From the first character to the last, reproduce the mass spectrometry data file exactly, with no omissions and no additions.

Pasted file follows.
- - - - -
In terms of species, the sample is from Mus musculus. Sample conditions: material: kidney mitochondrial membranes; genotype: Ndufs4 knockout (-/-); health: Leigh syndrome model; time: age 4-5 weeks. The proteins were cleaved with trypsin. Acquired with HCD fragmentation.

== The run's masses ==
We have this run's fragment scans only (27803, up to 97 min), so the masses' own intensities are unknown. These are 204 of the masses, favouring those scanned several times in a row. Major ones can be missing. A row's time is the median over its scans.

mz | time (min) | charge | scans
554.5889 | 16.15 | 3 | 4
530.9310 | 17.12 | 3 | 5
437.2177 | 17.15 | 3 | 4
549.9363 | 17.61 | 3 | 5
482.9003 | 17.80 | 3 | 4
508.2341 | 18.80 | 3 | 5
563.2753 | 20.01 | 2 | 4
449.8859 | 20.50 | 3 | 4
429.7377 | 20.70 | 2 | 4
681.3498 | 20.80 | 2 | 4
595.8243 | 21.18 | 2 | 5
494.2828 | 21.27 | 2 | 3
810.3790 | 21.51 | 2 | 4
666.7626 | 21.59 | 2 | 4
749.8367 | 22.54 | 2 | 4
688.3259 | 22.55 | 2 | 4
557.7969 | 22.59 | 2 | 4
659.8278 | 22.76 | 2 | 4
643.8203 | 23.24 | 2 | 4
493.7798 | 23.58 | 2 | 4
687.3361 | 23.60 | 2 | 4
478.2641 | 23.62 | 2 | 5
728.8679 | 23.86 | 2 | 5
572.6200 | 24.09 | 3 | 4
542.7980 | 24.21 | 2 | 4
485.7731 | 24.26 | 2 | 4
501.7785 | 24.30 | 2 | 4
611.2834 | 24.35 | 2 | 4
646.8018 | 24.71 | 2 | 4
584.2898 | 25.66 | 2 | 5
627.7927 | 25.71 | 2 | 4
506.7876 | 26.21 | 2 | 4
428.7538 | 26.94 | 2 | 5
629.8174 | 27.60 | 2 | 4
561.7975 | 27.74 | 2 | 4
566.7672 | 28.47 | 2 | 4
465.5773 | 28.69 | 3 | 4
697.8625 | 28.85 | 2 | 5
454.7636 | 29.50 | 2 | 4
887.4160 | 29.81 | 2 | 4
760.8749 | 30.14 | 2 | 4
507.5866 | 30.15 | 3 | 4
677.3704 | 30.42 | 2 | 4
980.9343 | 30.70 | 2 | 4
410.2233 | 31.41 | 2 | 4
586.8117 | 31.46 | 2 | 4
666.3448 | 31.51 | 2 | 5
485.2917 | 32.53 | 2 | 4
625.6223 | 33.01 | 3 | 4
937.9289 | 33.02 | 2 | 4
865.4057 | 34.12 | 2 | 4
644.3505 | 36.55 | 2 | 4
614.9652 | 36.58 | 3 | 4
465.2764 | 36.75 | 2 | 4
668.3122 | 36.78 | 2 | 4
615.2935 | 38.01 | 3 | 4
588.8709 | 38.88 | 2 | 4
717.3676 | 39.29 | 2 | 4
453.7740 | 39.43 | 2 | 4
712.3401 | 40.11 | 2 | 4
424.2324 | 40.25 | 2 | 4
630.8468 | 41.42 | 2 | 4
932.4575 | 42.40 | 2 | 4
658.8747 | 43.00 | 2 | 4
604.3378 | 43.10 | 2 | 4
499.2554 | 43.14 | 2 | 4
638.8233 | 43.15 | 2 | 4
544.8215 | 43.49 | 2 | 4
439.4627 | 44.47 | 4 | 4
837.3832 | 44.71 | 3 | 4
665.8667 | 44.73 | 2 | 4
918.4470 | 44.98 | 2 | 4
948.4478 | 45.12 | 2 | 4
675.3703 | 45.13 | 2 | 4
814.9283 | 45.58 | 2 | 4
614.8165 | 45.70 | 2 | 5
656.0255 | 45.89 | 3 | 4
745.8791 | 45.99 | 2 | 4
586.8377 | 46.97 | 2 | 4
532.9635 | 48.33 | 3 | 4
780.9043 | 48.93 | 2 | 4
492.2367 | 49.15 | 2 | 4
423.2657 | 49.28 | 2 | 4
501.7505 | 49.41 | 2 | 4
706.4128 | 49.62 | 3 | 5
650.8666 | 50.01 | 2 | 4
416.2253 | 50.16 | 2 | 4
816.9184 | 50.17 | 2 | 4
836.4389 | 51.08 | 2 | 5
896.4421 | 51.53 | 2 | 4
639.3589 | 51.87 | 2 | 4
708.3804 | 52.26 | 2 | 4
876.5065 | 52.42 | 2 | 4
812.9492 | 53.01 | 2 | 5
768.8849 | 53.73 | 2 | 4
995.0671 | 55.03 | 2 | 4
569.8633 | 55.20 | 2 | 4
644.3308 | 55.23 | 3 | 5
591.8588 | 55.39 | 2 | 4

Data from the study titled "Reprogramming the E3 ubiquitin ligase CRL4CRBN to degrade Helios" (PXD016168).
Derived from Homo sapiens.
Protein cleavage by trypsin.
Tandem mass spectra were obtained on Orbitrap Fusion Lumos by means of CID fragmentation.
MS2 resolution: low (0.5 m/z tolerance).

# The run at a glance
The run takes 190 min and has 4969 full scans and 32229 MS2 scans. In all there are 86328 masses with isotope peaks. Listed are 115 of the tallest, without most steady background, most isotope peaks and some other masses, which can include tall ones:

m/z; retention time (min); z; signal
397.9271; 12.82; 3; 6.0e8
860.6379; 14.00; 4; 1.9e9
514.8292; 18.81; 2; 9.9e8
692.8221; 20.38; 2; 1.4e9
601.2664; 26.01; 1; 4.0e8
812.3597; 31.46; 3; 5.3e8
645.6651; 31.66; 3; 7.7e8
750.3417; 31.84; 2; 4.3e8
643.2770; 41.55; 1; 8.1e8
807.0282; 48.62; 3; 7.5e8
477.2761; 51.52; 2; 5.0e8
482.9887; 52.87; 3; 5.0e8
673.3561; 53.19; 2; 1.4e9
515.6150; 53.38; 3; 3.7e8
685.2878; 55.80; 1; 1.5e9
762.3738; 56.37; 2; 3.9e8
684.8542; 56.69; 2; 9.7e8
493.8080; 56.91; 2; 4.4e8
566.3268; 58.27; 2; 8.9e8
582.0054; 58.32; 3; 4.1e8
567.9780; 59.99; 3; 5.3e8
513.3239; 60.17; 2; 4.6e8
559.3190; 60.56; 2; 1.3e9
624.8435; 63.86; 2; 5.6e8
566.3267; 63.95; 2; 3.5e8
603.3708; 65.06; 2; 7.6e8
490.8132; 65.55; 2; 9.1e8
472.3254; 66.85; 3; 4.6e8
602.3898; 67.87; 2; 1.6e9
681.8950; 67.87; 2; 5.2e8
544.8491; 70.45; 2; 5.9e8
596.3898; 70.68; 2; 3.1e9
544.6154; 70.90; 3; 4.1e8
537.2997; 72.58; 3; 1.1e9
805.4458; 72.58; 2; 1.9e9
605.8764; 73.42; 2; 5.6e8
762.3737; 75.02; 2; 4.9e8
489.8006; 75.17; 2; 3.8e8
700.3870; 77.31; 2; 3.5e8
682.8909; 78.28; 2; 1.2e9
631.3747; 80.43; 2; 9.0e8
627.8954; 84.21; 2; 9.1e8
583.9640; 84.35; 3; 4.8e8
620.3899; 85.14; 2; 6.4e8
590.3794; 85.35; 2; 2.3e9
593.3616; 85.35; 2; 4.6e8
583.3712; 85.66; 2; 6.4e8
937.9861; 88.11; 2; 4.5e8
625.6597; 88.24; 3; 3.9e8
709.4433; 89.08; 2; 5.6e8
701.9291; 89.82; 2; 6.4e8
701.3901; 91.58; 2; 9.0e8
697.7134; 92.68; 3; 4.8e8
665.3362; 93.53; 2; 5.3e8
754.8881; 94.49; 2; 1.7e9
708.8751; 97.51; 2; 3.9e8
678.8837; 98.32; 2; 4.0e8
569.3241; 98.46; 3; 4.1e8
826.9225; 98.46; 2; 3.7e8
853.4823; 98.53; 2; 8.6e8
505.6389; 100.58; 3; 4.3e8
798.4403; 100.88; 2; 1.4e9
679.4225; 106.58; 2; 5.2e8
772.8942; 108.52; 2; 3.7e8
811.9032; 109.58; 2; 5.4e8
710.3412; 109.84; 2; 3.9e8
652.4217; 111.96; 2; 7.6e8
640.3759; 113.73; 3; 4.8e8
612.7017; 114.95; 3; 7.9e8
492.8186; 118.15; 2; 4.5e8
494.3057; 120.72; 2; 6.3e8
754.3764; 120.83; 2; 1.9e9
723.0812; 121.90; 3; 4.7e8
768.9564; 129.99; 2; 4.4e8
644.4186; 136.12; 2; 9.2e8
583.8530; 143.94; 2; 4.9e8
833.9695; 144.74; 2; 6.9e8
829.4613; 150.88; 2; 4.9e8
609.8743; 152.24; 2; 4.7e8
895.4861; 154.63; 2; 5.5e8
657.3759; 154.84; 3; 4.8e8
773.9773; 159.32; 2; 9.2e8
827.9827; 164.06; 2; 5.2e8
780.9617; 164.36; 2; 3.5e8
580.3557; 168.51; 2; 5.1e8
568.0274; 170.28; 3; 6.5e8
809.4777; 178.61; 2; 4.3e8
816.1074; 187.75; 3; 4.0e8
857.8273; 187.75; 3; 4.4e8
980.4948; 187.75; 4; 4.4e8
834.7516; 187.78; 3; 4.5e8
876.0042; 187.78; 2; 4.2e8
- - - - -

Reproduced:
In terms of species, the sample is from Mus musculus. Sample conditions: material: kidney mitochondrial membranes; genotype: Ndufs4 knockout (-/-); health: Leigh syndrome model; time: age 4-5 weeks. The proteins were cleaved with trypsin. Acquired with HCD fragmentation.

== The run's masses ==
We have this run's fragment scans only (27803, up to 97 min), so the masses' own intensities are unknown. These are 204 of the masses, favouring those scanned several times in a row. Major ones can be missing. A row's time is the median over its scans.

mz | time (min) | charge | scans
554.5889 | 16.15 | 3 | 4
530.9310 | 17.12 | 3 | 5
437.2177 | 17.15 | 3 | 4
549.9363 | 17.61 | 3 | 5
482.9003 | 17.80 | 3 | 4
508.2341 | 18.80 | 3 | 5
563.2753 | 20.01 | 2 | 4
449.8859 | 20.50 | 3 | 4
429.7377 | 20.70 | 2 | 4
681.3498 | 20.80 | 2 | 4
595.8243 | 21.18 | 2 | 5
494.2828 | 21.27 | 2 | 3
810.3790 | 21.51 | 2 | 4
666.7626 | 21.59 | 2 | 4
749.8367 | 22.54 | 2 | 4
688.3259 | 22.55 | 2 | 4
557.7969 | 22.59 | 2 | 4
659.8278 | 22.76 | 2 | 4
643.8203 | 23.24 | 2 | 4
493.7798 | 23.58 | 2 | 4
687.3361 | 23.60 | 2 | 4
478.2641 | 23.62 | 2 | 5
728.8679 | 23.86 | 2 | 5
572.6200 | 24.09 | 3 | 4
542.7980 | 24.21 | 2 | 4
485.7731 | 24.26 | 2 | 4
501.7785 | 24.30 | 2 | 4
611.2834 | 24.35 | 2 | 4
646.8018 | 24.71 | 2 | 4
584.2898 | 25.66 | 2 | 5
627.7927 | 25.71 | 2 | 4
506.7876 | 26.21 | 2 | 4
428.7538 | 26.94 | 2 | 5
629.8174 | 27.60 | 2 | 4
561.7975 | 27.74 | 2 | 4
566.7672 | 28.47 | 2 | 4
465.5773 | 28.69 | 3 | 4
697.8625 | 28.85 | 2 | 5
454.7636 | 29.50 | 2 | 4
887.4160 | 29.81 | 2 | 4
760.8749 | 30.14 | 2 | 4
507.5866 | 30.15 | 3 | 4
677.3704 | 30.42 | 2 | 4
980.9343 | 30.70 | 2 | 4
410.2233 | 31.41 | 2 | 4
586.8117 | 31.46 | 2 | 4
666.3448 | 31.51 | 2 | 5
485.2917 | 32.53 | 2 | 4
625.6223 | 33.01 | 3 | 4
937.9289 | 33.02 | 2 | 4
865.4057 | 34.12 | 2 | 4
644.3505 | 36.55 | 2 | 4
614.9652 | 36.58 | 3 | 4
465.2764 | 36.75 | 2 | 4
668.3122 | 36.78 | 2 | 4
615.2935 | 38.01 | 3 | 4
588.8709 | 38.88 | 2 | 4
717.3676 | 39.29 | 2 | 4
453.7740 | 39.43 | 2 | 4
712.3401 | 40.11 | 2 | 4
424.2324 | 40.25 | 2 | 4
630.8468 | 41.42 | 2 | 4
932.4575 | 42.40 | 2 | 4
658.8747 | 43.00 | 2 | 4
604.3378 | 43.10 | 2 | 4
499.2554 | 43.14 | 2 | 4
638.8233 | 43.15 | 2 | 4
544.8215 | 43.49 | 2 | 4
439.4627 | 44.47 | 4 | 4
837.3832 | 44.71 | 3 | 4
665.8667 | 44.73 | 2 | 4
918.4470 | 44.98 | 2 | 4
948.4478 | 45.12 | 2 | 4
675.3703 | 45.13 | 2 | 4
814.9283 | 45.58 | 2 | 4
614.8165 | 45.70 | 2 | 5
656.0255 | 45.89 | 3 | 4
745.8791 | 45.99 | 2 | 4
586.8377 | 46.97 | 2 | 4
532.9635 | 48.33 | 3 | 4
780.9043 | 48.93 | 2 | 4
492.2367 | 49.15 | 2 | 4
423.2657 | 49.28 | 2 | 4
501.7505 | 49.41 | 2 | 4
706.4128 | 49.62 | 3 | 5
650.8666 | 50.01 | 2 | 4
416.2253 | 50.16 | 2 | 4
816.9184 | 50.17 | 2 | 4
836.4389 | 51.08 | 2 | 5
896.4421 | 51.53 | 2 | 4
639.3589 | 51.87 | 2 | 4
708.3804 | 52.26 | 2 | 4
876.5065 | 52.42 | 2 | 4
812.9492 | 53.01 | 2 | 5
768.8849 | 53.73 | 2 | 4
995.0671 | 55.03 | 2 | 4
569.8633 | 55.20 | 2 | 4
644.3308 | 55.23 | 3 | 5
591.8588 | 55.39 | 2 | 4

Data from the study titled "Reprogramming the E3 ubiquitin ligase CRL4CRBN to degrade Helios" (PXD016168).
Derived from Homo sapiens.
Protein cleavage by trypsin.
Tandem mass spectra were obtained on Orbitrap Fusion Lumos by means of CID fragmentation.
MS2 resolution: low (0.5 m/z tolerance).

# The run at a glance
The run takes 190 min and has 4969 full scans and 32229 MS2 scans. In all there are 86328 masses with isotope peaks. Listed are 115 of the tallest, without most steady background, most isotope peaks and some other masses, which can include tall ones:

m/z; retention time (min); z; signal
397.9271; 12.82; 3; 6.0e8
860.6379; 14.00; 4; 1.9e9
514.8292; 18.81; 2; 9.9e8
692.8221; 20.38; 2; 1.4e9
601.2664; 26.01; 1; 4.0e8
812.3597; 31.46; 3; 5.3e8
645.6651; 31.66; 3; 7.7e8
750.3417; 31.84; 2; 4.3e8
643.2770; 41.55; 1; 8.1e8
807.0282; 48.62; 3; 7.5e8
477.2761; 51.52; 2; 5.0e8
482.9887; 52.87; 3; 5.0e8
673.3561; 53.19; 2; 1.4e9
515.6150; 53.38; 3; 3.7e8
685.2878; 55.80; 1; 1.5e9
762.3738; 56.37; 2; 3.9e8
684.8542; 56.69; 2; 9.7e8
493.8080; 56.91; 2; 4.4e8
566.3268; 58.27; 2; 8.9e8
582.0054; 58.32; 3; 4.1e8
567.9780; 59.99; 3; 5.3e8
513.3239; 60.17; 2; 4.6e8
559.3190; 60.56; 2; 1.3e9
624.8435; 63.86; 2; 5.6e8
566.3267; 63.95; 2; 3.5e8
603.3708; 65.06; 2; 7.6e8
490.8132; 65.55; 2; 9.1e8
472.3254; 66.85; 3; 4.6e8
602.3898; 67.87; 2; 1.6e9
681.8950; 67.87; 2; 5.2e8
544.8491; 70.45; 2; 5.9e8
596.3898; 70.68; 2; 3.1e9
544.6154; 70.90; 3; 4.1e8
537.2997; 72.58; 3; 1.1e9
805.4458; 72.58; 2; 1.9e9
605.8764; 73.42; 2; 5.6e8
762.3737; 75.02; 2; 4.9e8
489.8006; 75.17; 2; 3.8e8
700.3870; 77.31; 2; 3.5e8
682.8909; 78.28; 2; 1.2e9
631.3747; 80.43; 2; 9.0e8
627.8954; 84.21; 2; 9.1e8
583.9640; 84.35; 3; 4.8e8
620.3899; 85.14; 2; 6.4e8
590.3794; 85.35; 2; 2.3e9
593.3616; 85.35; 2; 4.6e8
583.3712; 85.66; 2; 6.4e8
937.9861; 88.11; 2; 4.5e8
625.6597; 88.24; 3; 3.9e8
709.4433; 89.08; 2; 5.6e8
701.9291; 89.82; 2; 6.4e8
701.3901; 91.58; 2; 9.0e8
697.7134; 92.68; 3; 4.8e8
665.3362; 93.53; 2; 5.3e8
754.8881; 94.49; 2; 1.7e9
708.8751; 97.51; 2; 3.9e8
678.8837; 98.32; 2; 4.0e8
569.3241; 98.46; 3; 4.1e8
826.9225; 98.46; 2; 3.7e8
853.4823; 98.53; 2; 8.6e8
505.6389; 100.58; 3; 4.3e8
798.4403; 100.88; 2; 1.4e9
679.4225; 106.58; 2; 5.2e8
772.8942; 108.52; 2; 3.7e8
811.9032; 109.58; 2; 5.4e8
710.3412; 109.84; 2; 3.9e8
652.4217; 111.96; 2; 7.6e8
640.3759; 113.73; 3; 4.8e8
612.7017; 114.95; 3; 7.9e8
492.8186; 118.15; 2; 4.5e8
494.3057; 120.72; 2; 6.3e8
754.3764; 120.83; 2; 1.9e9
723.0812; 121.90; 3; 4.7e8
768.9564; 129.99; 2; 4.4e8
644.4186; 136.12; 2; 9.2e8
583.8530; 143.94; 2; 4.9e8
833.9695; 144.74; 2; 6.9e8
829.4613; 150.88; 2; 4.9e8
609.8743; 152.24; 2; 4.7e8
895.4861; 154.63; 2; 5.5e8
657.3759; 154.84; 3; 4.8e8
773.9773; 159.32; 2; 9.2e8
827.9827; 164.06; 2; 5.2e8
780.9617; 164.36; 2; 3.5e8
580.3557; 168.51; 2; 5.1e8
568.0274; 170.28; 3; 6.5e8
809.4777; 178.61; 2; 4.3e8
816.1074; 187.75; 3; 4.0e8
857.8273; 187.75; 3; 4.4e8
980.4948; 187.75; 4; 4.4e8
834.7516; 187.78; 3; 4.5e8
876.0042; 187.78; 2; 4.2e8